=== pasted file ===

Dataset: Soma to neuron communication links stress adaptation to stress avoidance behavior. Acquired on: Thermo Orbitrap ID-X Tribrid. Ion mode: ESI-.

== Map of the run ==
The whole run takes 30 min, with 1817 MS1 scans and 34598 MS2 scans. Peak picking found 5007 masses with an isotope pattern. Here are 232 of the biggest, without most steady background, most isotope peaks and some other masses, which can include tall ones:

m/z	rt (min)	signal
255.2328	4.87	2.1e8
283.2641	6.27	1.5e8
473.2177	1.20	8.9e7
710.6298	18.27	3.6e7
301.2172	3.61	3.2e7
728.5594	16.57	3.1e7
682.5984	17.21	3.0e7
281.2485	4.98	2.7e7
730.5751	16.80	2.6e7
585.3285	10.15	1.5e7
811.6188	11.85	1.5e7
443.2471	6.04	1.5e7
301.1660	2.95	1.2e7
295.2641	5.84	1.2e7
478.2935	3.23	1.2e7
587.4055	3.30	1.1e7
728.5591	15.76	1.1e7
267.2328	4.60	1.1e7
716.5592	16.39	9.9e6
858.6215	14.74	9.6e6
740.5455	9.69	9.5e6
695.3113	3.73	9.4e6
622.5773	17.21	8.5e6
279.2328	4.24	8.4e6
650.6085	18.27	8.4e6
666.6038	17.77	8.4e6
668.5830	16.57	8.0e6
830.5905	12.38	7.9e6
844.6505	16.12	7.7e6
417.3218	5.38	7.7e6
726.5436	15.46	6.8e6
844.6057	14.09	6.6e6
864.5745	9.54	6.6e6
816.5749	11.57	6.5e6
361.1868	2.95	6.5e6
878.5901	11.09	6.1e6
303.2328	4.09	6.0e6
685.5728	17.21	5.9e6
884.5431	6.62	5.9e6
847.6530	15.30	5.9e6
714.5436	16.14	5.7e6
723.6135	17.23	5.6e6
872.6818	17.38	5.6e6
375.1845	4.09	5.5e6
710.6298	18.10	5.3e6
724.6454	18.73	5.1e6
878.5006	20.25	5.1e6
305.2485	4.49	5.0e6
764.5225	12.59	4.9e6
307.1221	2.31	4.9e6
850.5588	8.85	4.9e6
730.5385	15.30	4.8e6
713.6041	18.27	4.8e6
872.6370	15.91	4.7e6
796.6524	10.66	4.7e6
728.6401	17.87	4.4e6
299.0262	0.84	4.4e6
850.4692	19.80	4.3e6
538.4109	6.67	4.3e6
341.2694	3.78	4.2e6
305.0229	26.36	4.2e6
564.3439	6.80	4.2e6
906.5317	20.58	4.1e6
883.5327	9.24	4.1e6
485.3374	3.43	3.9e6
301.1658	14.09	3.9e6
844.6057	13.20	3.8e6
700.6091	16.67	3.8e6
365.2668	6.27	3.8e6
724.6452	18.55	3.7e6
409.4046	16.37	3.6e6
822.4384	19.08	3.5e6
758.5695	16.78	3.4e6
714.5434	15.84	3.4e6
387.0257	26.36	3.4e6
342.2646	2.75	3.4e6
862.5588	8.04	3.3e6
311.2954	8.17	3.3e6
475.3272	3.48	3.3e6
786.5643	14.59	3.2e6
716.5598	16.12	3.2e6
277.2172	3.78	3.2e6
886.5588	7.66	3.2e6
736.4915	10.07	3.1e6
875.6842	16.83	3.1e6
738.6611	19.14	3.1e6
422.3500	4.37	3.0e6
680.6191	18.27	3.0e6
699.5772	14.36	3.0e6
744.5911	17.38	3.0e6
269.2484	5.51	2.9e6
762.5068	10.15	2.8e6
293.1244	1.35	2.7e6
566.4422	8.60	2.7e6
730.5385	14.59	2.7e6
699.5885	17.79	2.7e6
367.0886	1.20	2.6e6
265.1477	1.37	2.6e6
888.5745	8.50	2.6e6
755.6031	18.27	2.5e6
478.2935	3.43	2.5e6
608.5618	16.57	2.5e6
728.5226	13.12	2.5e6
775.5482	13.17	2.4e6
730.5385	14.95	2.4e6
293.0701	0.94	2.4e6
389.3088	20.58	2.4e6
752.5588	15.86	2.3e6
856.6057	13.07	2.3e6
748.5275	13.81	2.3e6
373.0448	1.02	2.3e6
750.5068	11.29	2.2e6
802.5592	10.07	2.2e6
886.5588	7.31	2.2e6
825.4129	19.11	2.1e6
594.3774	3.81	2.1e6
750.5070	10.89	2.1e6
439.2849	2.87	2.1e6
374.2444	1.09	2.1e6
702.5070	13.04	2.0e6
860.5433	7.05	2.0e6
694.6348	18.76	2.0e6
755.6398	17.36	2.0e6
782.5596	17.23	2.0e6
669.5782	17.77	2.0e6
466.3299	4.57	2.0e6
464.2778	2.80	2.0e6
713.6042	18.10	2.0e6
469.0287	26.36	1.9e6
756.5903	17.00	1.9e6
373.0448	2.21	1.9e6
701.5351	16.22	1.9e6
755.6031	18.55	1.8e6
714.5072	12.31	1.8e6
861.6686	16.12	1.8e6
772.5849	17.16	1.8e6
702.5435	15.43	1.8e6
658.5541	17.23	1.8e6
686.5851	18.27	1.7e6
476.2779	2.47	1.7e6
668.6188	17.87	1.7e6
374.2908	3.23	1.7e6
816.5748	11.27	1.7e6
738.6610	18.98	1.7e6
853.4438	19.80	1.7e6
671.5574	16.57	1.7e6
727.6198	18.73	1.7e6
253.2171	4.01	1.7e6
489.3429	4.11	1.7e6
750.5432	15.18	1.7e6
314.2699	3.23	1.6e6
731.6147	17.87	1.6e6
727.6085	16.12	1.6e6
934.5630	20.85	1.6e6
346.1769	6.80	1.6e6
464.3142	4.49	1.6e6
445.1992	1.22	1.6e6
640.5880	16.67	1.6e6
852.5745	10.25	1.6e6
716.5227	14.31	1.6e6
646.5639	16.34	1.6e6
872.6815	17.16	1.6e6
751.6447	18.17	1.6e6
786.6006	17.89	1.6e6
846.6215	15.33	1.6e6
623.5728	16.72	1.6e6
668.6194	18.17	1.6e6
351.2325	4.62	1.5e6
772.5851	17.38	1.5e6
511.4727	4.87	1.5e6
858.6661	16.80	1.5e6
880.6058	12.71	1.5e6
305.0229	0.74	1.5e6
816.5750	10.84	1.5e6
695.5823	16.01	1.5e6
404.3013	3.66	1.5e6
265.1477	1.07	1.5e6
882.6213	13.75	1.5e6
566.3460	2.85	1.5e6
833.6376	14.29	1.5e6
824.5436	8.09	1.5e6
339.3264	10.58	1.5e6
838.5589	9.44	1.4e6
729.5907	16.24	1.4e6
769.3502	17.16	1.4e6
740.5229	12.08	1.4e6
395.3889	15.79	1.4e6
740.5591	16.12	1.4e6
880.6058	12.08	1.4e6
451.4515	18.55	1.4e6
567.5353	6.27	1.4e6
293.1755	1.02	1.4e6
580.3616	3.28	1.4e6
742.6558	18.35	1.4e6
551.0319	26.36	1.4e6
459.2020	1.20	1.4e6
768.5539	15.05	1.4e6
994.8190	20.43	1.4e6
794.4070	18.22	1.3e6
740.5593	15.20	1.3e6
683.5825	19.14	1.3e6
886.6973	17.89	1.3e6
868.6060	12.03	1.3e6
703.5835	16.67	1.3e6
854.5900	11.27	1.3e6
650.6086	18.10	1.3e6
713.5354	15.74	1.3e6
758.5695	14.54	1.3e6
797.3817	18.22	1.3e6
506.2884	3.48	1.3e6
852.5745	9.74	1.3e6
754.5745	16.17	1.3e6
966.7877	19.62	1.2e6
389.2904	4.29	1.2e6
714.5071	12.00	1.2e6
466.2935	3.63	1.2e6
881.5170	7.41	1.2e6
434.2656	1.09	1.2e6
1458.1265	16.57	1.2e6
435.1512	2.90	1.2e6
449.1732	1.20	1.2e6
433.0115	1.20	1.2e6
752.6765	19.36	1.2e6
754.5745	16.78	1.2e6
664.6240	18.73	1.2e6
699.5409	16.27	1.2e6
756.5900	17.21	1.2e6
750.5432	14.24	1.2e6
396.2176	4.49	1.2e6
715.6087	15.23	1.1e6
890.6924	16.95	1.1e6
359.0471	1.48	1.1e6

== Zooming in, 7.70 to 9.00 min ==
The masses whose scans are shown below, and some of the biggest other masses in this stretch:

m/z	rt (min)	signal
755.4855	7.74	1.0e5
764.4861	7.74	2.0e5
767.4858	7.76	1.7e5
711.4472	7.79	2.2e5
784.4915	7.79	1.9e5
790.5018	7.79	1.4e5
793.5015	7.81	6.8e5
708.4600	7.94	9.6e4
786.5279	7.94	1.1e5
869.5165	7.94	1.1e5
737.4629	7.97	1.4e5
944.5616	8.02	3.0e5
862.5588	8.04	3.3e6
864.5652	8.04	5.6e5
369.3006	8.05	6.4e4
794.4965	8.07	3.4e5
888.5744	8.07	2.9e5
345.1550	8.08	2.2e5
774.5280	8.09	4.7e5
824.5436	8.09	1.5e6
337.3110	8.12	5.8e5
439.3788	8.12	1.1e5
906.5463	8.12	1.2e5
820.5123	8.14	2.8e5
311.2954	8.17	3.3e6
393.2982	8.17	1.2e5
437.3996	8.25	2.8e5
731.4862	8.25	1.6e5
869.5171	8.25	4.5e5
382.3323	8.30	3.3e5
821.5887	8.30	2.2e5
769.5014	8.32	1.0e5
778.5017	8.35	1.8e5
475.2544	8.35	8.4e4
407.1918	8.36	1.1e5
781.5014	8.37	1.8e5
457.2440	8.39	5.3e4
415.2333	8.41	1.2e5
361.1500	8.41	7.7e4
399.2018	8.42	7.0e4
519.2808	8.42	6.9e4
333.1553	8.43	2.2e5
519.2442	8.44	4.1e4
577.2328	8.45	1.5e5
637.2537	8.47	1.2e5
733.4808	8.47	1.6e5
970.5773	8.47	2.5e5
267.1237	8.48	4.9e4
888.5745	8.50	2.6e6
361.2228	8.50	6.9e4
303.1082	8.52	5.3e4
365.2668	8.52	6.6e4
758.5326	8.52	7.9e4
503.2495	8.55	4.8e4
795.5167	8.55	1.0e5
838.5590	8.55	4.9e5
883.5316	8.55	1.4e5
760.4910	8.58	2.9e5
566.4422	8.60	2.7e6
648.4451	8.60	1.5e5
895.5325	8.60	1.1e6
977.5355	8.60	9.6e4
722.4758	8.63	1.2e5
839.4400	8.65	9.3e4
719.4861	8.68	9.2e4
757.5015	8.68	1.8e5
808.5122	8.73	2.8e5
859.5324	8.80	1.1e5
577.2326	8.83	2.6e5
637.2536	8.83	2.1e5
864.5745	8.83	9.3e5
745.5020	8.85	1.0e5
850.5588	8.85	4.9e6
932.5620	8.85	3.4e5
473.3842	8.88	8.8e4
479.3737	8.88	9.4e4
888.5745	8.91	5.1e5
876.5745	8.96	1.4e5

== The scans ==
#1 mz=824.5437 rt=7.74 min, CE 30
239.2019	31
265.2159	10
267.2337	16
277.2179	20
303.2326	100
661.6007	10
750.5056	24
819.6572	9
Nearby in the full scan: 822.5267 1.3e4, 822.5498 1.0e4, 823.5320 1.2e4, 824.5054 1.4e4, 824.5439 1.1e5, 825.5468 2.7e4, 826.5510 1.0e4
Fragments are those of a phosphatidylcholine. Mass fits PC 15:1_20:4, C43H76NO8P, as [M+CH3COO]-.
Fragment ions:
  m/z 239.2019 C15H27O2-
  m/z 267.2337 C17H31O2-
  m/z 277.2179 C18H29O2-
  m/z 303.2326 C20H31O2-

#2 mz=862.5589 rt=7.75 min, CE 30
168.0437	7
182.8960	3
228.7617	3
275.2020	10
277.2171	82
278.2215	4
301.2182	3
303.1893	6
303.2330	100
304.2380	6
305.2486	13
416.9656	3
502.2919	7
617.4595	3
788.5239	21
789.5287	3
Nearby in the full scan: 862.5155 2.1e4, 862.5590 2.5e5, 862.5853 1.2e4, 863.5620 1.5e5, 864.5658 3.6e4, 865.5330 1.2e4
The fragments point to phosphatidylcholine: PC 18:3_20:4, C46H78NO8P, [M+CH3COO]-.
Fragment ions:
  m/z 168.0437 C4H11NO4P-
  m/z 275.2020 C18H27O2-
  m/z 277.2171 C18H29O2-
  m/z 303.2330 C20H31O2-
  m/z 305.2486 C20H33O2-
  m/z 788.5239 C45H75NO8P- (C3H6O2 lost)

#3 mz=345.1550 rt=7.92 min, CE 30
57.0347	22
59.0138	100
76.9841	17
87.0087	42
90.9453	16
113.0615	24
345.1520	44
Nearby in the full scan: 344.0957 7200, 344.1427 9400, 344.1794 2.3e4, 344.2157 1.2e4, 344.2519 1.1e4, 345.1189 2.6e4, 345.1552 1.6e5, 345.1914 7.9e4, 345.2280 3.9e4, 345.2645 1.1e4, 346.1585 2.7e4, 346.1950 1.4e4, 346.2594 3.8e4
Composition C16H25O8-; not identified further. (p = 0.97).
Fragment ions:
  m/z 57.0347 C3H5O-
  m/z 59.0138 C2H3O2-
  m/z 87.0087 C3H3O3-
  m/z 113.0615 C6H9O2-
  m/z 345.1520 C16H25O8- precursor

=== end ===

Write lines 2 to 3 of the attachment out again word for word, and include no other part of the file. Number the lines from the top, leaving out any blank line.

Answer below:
== Map of the run ==
The whole run takes 30 min, with 1817 MS1 scans and 34598 MS2 scans. Peak picking found 5007 masses with an isotope pattern. Here are 232 of the biggest, without most steady background, most isotope peaks and some other masses, which can include tall ones: